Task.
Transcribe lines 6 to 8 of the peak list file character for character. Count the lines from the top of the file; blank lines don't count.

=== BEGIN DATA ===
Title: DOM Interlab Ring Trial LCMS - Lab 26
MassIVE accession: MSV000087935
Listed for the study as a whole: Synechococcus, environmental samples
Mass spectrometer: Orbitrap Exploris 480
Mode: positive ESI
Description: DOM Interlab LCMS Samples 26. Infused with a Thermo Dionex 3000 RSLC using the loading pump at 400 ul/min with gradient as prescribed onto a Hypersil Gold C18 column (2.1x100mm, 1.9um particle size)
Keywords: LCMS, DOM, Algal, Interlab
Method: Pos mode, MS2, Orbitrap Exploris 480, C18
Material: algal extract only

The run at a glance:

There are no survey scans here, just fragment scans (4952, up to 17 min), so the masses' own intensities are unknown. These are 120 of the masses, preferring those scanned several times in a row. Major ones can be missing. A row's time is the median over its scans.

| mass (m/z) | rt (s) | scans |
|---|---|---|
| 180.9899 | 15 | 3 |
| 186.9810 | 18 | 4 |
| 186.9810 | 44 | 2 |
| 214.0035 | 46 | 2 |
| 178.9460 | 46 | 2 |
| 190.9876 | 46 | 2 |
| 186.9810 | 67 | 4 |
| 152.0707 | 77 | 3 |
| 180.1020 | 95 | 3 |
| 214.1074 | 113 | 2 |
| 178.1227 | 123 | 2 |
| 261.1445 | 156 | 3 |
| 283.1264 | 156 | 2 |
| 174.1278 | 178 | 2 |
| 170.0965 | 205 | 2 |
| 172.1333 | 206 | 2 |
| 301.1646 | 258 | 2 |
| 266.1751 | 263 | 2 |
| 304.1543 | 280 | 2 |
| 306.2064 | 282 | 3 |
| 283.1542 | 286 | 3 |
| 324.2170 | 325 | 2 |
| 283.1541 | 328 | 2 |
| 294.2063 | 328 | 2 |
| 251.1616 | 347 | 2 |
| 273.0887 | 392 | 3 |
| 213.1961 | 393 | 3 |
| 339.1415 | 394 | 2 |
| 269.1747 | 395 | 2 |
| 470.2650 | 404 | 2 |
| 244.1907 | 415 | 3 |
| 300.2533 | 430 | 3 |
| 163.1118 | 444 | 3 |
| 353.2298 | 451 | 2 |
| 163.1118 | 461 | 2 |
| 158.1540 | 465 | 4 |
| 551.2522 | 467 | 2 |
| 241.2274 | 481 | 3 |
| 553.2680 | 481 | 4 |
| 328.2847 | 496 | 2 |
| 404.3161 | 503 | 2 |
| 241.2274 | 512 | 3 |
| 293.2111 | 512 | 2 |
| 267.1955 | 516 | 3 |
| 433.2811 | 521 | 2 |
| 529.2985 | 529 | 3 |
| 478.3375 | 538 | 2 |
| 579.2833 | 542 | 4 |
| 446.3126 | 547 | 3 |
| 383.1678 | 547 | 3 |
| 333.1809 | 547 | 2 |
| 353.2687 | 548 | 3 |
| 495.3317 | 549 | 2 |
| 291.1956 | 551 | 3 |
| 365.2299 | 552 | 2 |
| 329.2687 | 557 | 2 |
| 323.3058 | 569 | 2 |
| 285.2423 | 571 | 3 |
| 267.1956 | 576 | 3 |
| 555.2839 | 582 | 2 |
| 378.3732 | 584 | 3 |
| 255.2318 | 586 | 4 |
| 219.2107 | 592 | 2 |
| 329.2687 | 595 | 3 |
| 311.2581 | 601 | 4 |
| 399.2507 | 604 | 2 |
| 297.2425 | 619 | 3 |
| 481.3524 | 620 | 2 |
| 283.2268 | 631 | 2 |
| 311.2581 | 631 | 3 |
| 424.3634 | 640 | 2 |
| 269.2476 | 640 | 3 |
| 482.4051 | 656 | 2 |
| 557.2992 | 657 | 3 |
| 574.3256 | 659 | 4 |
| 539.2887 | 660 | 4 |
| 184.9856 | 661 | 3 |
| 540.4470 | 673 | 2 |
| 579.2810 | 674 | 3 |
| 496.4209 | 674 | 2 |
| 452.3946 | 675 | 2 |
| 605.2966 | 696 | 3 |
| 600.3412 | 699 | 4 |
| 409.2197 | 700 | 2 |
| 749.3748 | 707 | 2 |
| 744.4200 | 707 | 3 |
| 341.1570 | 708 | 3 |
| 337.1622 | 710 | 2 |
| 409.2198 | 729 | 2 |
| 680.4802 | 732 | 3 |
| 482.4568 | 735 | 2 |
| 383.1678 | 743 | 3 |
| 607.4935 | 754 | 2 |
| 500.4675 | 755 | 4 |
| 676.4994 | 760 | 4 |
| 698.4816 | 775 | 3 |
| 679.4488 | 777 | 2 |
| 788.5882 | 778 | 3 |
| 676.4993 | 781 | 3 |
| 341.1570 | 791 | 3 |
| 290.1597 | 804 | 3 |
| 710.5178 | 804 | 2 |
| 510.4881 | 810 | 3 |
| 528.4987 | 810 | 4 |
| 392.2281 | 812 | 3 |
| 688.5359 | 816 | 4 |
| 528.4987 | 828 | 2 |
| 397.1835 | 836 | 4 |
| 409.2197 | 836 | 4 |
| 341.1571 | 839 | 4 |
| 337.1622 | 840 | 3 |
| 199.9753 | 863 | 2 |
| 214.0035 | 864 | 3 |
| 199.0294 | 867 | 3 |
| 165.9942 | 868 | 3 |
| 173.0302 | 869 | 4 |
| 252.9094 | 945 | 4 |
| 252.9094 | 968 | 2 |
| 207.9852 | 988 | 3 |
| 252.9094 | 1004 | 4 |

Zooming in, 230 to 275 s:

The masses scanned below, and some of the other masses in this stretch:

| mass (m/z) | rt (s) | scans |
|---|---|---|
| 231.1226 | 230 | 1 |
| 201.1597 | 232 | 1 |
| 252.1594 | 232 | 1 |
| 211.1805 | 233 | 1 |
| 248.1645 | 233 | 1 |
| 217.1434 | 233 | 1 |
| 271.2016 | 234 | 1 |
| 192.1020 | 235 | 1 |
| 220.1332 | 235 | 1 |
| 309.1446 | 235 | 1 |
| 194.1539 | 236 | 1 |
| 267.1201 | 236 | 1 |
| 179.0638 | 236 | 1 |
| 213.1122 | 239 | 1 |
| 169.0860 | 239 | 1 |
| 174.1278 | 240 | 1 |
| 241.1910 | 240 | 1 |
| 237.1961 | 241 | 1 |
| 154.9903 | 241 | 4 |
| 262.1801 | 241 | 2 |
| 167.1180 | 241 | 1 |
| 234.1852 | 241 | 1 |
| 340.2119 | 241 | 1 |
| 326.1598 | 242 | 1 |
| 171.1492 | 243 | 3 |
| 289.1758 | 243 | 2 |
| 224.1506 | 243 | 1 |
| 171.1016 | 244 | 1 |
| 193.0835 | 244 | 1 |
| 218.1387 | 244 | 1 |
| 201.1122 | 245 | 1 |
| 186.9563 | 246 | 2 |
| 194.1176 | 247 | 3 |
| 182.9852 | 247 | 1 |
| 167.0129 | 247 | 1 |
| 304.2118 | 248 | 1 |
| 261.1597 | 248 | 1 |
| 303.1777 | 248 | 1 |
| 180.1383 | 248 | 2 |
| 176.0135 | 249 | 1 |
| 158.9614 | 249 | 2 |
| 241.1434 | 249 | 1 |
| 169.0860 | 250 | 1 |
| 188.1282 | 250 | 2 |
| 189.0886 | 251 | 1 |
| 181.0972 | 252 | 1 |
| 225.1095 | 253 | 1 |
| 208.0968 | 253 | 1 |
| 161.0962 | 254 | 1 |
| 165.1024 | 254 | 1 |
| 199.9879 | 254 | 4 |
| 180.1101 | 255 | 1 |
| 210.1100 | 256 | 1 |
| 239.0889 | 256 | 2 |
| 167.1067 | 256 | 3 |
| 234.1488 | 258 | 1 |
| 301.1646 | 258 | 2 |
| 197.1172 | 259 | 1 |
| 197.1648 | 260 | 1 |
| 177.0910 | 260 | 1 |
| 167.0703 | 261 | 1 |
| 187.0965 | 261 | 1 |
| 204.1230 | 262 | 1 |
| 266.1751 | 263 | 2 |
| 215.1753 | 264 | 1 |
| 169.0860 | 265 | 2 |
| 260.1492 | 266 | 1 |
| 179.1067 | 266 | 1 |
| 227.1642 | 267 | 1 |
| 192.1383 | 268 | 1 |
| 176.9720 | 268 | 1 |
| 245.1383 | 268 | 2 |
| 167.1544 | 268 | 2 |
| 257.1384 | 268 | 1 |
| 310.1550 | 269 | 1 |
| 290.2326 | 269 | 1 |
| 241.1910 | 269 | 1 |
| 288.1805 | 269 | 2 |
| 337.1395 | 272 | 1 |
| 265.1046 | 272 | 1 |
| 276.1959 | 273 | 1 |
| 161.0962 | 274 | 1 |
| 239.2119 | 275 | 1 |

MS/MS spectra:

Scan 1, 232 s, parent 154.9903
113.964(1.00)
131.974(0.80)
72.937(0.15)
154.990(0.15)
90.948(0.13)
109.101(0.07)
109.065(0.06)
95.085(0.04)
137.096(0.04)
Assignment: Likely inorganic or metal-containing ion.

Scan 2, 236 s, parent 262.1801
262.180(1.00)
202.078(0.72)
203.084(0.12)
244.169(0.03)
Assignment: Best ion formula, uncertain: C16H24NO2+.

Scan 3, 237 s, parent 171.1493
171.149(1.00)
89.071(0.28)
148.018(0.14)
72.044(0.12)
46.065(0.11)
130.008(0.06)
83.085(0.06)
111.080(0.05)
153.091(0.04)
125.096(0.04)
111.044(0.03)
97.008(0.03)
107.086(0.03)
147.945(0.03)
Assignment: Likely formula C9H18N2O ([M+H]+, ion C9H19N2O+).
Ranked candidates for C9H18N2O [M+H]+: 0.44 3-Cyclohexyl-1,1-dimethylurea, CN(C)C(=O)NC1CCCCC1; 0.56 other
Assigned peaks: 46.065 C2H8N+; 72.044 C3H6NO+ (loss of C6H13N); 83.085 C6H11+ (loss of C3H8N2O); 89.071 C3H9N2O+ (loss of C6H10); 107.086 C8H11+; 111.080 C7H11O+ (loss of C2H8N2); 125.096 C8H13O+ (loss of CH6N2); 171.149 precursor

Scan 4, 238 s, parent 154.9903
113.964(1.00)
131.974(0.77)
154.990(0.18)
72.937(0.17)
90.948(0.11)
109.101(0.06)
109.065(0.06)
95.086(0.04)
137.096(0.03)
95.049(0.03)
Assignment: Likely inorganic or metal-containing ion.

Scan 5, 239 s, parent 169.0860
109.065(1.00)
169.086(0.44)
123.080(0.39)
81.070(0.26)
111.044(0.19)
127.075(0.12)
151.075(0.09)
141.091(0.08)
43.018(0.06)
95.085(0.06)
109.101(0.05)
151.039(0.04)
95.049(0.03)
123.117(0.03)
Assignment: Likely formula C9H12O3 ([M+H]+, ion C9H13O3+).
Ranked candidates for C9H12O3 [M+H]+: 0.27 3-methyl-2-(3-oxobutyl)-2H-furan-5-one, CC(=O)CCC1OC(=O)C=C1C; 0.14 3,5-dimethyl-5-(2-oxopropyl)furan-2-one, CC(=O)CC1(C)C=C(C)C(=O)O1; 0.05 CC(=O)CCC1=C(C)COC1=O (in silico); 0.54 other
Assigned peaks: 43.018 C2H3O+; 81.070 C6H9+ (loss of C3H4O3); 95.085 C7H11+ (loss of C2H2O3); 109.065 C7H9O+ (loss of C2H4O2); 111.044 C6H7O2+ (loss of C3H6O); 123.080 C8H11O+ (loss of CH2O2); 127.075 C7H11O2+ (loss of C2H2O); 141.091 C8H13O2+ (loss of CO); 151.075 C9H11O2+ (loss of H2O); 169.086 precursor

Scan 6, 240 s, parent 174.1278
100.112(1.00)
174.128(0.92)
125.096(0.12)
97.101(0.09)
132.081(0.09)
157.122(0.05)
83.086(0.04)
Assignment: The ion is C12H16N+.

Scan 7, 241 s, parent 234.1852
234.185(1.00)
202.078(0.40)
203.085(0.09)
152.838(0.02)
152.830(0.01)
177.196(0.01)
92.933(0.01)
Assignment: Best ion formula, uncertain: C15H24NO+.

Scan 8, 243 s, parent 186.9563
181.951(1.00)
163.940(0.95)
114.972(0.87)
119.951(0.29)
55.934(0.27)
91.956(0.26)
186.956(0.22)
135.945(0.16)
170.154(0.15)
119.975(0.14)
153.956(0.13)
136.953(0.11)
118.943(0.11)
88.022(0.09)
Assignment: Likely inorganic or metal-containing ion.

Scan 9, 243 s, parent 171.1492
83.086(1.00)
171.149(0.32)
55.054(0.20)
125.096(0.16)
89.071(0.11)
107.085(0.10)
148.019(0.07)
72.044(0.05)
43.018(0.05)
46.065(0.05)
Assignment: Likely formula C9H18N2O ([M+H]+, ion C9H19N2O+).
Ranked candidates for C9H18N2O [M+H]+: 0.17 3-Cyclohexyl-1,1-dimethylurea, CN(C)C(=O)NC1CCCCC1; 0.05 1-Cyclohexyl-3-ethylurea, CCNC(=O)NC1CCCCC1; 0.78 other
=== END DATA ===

Description: DOM Interlab LCMS Samples 26. Infused with a Thermo Dionex 3000 RSLC using the loading pump at 400 ul/min with gradient as prescribed onto a Hypersil Gold C18 column (2.1x100mm, 1.9um particle size)
Keywords: LCMS, DOM, Algal, Interlab
Method: Pos mode, MS2, Orbitrap Exploris 480, C18